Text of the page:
Hunter Brindle jumps into Matt Brindle's arms. Asha Blake/The Portager.
Several years ago, Susan Monegan, president of Fields Playground Group, noticed a lack of equipment for kids with disabilities at most of the playgrounds around Portage County. Her granddaughter, Mila DiGirolamo, did not have many opportunities to play on the structures because they were not accessible to her.
Monegan decided she had to put a plan in motion and make an inclusive playground for all kids to have fun.
After four years of fundraising and construction, Mila’s Hope and Rowyn’s Dream Playground officially opened in Randolph on Saturday.
Named for Monegan’s granddaughter and for Fields Playground Group Secretary Amy Decker’s daughter Rowyn Terihay, the colorful playground sparked to life as children and their parents finally got a chance to play.
“Sue Monegan is a powerful force,” Randolph Township Trustee Susan White said. “There’s nothing that gets in between the love of a grandmother and her grandkid.”
Monegan began by forming an organizing committee of six members and incorporating a nonprofit, Fields Playground Group.
The playground would need a lot of expensive equipment that would allow children with and without disabilities to play together without limitations. For example, the playground’s merry-go-round has spots that are accessible to wheelchair users.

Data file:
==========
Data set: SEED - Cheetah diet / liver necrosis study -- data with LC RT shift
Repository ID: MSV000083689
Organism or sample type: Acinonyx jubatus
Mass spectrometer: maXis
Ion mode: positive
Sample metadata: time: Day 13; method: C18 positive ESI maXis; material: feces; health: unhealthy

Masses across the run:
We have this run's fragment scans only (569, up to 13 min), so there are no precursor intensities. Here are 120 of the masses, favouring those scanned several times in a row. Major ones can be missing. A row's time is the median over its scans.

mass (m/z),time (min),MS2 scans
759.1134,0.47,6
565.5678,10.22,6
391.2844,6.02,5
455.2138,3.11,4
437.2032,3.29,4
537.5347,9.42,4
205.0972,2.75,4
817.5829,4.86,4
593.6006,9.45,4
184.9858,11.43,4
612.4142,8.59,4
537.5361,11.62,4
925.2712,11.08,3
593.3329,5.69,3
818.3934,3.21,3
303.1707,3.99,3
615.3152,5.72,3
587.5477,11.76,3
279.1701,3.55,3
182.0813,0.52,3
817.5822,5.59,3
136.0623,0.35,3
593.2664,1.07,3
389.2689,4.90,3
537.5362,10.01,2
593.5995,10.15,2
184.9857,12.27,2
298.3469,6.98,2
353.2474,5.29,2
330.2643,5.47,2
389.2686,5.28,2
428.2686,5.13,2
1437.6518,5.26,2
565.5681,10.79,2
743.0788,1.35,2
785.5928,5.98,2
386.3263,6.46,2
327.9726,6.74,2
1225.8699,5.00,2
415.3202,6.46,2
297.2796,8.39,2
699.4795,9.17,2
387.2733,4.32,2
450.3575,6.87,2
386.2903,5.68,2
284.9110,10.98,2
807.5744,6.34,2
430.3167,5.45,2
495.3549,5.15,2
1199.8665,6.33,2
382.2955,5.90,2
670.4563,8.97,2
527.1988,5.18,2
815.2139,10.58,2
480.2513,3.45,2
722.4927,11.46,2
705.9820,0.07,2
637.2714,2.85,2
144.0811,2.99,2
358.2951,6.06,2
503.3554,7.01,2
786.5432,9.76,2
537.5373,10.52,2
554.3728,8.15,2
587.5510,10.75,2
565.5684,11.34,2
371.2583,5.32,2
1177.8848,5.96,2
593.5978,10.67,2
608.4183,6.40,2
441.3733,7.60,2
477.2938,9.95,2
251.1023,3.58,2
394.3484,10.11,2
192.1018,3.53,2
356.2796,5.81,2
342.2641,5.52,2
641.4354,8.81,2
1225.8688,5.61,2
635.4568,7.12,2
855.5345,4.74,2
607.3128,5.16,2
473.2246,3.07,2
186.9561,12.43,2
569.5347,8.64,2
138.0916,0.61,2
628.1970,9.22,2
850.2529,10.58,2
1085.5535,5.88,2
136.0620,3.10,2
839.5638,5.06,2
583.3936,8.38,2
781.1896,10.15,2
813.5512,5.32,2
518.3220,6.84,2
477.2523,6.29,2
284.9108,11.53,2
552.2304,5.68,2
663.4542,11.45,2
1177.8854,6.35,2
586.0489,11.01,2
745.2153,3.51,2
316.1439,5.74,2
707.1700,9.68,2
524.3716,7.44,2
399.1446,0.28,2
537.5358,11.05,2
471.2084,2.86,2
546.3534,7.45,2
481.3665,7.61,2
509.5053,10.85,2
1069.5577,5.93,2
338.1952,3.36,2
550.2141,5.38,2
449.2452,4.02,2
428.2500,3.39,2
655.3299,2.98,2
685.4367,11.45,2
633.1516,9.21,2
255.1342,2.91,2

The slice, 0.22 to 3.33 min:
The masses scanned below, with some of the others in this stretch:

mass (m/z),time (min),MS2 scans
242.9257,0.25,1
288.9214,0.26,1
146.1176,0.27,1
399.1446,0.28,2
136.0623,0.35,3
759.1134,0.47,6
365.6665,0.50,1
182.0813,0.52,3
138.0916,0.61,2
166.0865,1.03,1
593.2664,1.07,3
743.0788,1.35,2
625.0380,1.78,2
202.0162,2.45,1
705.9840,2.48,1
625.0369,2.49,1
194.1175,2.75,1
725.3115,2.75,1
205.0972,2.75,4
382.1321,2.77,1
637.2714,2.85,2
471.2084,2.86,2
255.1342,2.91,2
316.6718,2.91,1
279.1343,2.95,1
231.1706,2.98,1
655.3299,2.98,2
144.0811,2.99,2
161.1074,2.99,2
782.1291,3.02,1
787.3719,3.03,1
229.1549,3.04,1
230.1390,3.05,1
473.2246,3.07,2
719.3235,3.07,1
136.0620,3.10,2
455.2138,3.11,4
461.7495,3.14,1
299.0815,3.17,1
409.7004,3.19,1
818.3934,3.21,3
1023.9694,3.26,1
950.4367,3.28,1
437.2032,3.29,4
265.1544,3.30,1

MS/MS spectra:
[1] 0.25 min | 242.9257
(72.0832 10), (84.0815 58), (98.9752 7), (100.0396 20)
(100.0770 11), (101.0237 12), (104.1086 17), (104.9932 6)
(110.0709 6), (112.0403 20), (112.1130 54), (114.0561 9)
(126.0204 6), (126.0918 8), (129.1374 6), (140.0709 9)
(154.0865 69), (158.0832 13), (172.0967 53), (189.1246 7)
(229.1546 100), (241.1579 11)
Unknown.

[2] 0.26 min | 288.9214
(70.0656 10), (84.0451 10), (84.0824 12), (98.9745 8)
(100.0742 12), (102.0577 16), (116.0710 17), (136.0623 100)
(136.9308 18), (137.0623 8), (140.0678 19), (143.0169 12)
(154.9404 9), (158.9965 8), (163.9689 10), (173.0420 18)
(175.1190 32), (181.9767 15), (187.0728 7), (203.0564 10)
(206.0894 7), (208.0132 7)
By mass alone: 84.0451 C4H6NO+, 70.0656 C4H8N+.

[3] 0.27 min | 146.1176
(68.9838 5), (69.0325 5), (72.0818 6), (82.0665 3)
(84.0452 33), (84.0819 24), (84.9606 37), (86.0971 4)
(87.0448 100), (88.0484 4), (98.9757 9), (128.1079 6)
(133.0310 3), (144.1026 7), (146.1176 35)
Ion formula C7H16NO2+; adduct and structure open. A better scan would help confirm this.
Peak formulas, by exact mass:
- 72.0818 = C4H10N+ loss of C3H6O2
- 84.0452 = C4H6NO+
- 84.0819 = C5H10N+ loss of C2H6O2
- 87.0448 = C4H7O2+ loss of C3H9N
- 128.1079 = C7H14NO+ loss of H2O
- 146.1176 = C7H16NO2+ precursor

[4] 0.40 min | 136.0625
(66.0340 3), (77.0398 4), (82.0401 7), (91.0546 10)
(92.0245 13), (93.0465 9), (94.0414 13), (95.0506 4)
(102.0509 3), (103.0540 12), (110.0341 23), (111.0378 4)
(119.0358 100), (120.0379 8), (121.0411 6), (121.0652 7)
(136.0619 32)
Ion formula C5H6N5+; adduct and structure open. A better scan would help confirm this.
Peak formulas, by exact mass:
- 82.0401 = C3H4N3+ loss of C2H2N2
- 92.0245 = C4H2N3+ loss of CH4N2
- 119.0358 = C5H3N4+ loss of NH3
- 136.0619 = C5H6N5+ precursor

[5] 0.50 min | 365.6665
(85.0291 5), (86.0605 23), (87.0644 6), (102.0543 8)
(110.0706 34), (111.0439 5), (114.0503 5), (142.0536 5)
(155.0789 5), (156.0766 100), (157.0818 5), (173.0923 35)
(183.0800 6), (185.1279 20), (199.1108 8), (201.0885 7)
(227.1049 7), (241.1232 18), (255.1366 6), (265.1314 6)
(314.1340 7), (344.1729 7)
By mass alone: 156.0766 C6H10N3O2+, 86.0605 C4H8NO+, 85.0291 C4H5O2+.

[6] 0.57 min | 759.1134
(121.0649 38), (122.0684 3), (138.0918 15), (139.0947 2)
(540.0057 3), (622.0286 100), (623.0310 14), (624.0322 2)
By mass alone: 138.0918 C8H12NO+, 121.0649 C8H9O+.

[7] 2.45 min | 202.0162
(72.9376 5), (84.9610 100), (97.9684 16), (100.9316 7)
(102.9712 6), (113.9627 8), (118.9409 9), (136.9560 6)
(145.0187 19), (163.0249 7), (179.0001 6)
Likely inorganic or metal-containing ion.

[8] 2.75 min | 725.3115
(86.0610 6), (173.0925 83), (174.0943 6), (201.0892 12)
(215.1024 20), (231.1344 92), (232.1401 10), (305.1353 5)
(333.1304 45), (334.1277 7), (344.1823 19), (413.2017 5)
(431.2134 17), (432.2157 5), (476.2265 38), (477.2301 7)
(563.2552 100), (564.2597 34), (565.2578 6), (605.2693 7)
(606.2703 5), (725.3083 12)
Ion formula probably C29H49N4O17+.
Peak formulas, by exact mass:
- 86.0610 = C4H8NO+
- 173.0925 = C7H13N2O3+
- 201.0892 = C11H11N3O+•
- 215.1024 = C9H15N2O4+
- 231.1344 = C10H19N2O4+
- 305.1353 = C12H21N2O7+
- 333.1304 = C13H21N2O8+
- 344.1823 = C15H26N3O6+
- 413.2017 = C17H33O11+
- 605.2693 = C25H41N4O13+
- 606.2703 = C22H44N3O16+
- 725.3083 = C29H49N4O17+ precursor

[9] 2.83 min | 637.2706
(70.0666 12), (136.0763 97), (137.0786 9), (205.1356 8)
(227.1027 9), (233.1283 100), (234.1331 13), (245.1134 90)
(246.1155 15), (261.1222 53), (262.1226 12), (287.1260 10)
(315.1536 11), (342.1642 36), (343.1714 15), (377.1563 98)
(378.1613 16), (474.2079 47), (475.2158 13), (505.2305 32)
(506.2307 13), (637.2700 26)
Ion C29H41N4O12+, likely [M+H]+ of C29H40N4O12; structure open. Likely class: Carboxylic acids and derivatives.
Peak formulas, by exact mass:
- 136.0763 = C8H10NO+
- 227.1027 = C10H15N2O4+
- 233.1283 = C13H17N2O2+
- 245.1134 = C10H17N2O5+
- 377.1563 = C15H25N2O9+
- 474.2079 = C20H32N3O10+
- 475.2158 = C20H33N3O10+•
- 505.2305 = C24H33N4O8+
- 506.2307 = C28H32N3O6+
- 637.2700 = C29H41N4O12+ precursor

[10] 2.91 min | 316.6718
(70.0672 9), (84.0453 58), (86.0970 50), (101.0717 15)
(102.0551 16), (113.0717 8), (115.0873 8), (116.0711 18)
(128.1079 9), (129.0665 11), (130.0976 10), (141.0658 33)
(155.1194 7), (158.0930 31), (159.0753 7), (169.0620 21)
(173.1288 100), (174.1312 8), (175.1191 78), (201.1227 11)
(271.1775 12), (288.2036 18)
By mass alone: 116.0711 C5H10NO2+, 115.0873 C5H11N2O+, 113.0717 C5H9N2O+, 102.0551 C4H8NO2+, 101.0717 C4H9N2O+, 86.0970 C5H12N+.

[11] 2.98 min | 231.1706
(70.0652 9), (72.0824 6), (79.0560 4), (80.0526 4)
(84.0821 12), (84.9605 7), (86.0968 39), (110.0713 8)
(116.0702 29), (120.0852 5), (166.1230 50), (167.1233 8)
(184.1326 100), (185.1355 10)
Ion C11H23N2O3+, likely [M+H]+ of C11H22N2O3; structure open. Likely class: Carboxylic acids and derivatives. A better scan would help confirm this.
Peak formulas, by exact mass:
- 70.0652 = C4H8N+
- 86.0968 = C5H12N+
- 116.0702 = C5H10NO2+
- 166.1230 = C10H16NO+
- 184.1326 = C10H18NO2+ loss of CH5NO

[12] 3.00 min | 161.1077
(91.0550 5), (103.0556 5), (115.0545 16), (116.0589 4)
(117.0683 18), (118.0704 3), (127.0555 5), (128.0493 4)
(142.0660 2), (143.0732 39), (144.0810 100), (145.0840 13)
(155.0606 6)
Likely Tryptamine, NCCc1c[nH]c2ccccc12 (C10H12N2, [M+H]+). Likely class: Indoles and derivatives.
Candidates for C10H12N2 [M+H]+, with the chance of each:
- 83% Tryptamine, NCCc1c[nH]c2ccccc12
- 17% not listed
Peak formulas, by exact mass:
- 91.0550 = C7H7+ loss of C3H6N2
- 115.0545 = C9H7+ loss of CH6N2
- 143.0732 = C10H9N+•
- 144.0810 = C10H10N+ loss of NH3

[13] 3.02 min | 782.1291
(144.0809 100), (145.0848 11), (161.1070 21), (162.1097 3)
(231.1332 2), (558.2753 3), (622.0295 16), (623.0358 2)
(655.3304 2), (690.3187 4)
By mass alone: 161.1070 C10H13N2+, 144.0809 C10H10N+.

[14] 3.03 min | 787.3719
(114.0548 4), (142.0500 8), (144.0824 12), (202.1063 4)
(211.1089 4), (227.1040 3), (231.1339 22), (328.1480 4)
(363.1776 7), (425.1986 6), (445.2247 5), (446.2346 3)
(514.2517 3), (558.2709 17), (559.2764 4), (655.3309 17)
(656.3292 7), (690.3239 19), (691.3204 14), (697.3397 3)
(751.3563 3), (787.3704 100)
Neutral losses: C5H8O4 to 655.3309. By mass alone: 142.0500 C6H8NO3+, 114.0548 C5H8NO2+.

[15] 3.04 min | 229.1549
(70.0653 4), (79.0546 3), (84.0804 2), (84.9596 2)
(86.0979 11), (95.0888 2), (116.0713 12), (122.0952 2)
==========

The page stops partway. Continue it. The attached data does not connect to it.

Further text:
The playground also includes a sensory garden, a double track zipline, and a communication board for non-verbal children.
Through corporate and individual donations, grants and a $250,000 allocation from the state of Ohio, the group reached its $500,000 goal.
Many residents attended the event Saturday. Some parents watched their children play with the new structures and others joined in and played with them.
“The playground is amazing,” said Kristy Arbogast, a 25-year resident of Randolph. “It’s been an empty spot for a while and it’s a great thing that they built this here to fill the space.”
According to a 2009 study, there are around 115,000 to 152,000 children with disabilities in Ohio. Many playgrounds have limited options for disabled kids. All children like to play. It helps them release their energy and meet other kids.
That is why it was so important to Monegan to build this playground.
“I never imagined when I pushed Mila in a swing so long ago that this would emerge,” Monegan said through tears. For her, seeing her granddaughter and others have the space to play freely without any restrictions was the goal.